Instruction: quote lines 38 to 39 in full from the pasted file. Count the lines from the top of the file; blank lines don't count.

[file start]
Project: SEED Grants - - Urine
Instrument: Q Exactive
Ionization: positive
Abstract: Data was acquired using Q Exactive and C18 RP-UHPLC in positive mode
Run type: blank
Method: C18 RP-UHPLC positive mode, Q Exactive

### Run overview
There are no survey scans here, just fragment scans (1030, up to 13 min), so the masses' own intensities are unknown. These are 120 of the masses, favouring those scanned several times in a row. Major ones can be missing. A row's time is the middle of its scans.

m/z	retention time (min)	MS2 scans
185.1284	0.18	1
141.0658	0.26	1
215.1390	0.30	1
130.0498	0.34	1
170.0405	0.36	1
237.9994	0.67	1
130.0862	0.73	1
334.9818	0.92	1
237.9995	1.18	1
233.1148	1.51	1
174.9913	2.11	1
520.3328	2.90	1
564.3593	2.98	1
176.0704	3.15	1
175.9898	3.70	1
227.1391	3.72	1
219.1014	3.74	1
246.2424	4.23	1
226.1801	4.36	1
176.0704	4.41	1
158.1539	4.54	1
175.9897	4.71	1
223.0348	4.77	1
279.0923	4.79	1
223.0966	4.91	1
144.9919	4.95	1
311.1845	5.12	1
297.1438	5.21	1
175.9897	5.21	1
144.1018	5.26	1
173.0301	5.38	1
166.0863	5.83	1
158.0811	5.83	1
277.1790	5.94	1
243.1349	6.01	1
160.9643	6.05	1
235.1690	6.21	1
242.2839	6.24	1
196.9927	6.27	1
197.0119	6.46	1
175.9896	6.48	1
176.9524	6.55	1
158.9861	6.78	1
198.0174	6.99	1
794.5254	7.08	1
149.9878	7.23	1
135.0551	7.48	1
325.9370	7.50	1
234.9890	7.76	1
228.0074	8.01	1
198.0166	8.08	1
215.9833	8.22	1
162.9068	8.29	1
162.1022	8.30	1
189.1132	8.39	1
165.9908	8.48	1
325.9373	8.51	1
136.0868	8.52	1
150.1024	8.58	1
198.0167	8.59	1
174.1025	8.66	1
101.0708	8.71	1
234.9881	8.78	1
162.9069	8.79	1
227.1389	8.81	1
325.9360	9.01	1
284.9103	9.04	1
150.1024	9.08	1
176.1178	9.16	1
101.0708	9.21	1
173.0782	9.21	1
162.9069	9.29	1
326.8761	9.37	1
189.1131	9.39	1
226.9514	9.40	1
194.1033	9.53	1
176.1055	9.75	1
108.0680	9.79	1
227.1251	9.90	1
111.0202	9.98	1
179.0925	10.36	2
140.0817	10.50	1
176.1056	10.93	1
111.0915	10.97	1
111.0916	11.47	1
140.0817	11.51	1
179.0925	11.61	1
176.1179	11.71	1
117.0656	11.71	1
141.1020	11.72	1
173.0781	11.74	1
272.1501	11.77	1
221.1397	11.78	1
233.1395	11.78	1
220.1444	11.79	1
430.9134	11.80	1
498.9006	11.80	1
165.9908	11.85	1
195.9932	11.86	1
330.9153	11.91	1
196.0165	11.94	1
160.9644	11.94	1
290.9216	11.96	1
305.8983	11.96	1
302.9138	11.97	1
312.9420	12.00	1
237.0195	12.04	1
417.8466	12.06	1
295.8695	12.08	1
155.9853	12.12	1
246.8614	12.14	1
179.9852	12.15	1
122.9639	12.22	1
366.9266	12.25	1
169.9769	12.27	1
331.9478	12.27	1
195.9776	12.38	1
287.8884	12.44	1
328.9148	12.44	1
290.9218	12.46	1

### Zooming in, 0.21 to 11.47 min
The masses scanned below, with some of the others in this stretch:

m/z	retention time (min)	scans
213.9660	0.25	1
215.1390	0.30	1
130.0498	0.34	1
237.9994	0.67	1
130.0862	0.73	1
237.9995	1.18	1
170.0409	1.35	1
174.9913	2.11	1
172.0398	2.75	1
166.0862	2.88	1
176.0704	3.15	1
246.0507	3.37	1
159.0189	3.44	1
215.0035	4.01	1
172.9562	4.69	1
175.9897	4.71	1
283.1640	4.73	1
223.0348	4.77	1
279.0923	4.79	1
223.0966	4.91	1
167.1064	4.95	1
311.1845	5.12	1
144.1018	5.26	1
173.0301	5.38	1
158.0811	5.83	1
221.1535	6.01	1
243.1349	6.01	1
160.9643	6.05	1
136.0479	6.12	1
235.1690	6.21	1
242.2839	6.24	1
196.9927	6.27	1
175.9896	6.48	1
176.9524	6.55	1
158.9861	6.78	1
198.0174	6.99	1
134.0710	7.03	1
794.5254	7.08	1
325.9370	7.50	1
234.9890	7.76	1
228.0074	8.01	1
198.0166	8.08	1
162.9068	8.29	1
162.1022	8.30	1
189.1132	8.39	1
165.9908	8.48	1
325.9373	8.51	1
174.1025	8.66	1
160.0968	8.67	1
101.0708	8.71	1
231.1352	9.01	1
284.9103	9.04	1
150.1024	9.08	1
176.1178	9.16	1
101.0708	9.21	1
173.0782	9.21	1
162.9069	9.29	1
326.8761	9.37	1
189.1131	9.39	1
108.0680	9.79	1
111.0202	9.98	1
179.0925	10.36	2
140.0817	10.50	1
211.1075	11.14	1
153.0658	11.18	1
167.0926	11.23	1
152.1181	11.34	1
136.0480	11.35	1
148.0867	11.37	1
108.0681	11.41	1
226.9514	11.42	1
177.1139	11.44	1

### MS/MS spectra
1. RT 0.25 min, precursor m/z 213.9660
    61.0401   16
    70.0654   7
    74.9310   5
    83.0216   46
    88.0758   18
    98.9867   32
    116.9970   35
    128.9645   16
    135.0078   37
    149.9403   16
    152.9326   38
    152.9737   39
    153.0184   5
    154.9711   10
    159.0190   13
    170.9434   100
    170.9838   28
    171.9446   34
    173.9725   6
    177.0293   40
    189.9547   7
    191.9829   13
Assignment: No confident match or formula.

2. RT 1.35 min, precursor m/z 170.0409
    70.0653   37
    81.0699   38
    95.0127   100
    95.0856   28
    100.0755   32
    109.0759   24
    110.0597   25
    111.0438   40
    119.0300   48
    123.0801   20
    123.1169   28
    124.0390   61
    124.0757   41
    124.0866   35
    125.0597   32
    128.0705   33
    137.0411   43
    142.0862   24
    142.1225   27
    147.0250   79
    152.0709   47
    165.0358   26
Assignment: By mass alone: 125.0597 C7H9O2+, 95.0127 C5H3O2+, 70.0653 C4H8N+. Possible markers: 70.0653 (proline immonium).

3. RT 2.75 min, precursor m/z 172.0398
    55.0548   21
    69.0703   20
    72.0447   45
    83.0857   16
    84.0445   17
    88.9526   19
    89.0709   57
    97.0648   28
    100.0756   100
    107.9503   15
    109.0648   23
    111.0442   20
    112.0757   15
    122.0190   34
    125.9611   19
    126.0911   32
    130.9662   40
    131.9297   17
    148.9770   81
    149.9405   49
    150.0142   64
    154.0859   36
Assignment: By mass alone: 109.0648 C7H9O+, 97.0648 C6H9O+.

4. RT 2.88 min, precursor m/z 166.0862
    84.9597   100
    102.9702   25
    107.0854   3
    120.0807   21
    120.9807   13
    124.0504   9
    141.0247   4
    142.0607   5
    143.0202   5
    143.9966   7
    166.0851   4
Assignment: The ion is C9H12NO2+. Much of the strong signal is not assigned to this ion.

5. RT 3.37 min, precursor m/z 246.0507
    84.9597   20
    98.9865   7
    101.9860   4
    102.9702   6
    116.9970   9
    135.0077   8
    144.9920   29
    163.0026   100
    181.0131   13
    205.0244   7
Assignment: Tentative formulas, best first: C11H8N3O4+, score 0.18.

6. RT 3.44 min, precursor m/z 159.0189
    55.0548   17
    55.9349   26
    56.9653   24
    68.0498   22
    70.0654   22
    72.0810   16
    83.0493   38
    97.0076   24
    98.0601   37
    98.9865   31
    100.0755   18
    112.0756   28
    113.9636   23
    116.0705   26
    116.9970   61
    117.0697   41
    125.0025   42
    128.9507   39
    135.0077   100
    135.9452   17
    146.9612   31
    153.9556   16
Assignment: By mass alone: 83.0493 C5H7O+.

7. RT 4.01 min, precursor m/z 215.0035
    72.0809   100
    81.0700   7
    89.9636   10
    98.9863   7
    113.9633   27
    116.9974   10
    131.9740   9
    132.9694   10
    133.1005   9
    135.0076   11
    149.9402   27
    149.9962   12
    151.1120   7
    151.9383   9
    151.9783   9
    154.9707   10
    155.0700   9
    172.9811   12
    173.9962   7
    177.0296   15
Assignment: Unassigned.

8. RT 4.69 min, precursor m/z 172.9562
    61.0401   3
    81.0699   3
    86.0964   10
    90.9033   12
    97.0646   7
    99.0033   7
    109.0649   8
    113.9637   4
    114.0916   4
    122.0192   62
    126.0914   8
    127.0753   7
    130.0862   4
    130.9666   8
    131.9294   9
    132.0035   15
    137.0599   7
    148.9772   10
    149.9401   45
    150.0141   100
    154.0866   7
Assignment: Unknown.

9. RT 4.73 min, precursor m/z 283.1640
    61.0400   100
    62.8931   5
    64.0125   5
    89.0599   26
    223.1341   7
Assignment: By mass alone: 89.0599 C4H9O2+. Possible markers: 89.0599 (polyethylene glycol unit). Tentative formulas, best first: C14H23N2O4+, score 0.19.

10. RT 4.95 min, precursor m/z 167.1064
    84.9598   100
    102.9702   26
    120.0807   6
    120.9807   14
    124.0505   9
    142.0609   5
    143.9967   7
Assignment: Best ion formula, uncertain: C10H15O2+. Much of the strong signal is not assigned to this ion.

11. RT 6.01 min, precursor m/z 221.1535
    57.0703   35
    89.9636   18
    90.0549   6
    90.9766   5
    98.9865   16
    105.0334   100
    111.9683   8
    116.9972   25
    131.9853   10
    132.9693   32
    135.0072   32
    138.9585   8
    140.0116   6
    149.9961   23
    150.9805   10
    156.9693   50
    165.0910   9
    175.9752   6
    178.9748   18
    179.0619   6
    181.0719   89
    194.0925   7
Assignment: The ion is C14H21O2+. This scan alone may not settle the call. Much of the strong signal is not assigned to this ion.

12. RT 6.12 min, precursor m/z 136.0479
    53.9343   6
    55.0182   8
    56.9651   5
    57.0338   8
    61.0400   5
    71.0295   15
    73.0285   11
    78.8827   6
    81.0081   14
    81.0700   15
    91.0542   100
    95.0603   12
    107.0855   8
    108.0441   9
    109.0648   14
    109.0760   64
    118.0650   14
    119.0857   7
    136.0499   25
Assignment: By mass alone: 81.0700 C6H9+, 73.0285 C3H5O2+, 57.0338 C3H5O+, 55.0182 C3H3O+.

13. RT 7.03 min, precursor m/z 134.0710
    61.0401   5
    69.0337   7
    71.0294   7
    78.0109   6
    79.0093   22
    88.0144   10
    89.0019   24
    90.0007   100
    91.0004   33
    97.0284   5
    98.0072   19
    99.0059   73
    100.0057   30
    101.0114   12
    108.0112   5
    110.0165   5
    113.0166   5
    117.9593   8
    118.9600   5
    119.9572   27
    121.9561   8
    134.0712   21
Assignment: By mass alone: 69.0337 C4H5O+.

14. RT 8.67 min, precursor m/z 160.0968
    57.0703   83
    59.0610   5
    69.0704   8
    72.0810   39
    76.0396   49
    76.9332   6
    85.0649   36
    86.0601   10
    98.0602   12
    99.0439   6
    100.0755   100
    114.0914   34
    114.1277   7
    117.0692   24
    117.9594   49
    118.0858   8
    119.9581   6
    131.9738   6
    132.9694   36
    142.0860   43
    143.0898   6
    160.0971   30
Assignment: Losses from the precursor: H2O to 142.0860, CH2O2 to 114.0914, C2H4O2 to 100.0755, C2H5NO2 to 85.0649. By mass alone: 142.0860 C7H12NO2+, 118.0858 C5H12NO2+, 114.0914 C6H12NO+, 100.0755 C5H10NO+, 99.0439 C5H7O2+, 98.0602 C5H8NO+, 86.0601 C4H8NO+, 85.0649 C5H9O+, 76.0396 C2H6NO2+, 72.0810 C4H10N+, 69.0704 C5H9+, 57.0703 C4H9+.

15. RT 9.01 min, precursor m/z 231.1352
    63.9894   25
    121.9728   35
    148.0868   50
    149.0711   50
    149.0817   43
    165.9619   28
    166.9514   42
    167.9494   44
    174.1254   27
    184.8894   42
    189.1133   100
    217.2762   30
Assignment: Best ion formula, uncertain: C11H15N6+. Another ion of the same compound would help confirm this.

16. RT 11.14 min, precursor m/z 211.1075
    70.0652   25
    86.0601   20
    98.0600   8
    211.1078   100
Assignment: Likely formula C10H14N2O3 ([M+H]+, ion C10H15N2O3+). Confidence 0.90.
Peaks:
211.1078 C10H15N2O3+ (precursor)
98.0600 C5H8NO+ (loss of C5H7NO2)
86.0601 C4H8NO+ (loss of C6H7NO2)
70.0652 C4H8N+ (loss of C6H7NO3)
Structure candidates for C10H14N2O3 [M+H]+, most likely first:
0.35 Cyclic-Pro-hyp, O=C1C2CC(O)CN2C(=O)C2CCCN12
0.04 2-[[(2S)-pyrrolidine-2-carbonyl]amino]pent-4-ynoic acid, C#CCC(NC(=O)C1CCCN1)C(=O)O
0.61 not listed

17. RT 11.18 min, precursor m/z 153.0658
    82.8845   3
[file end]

175.9897	5.21	1
144.1018	5.26	1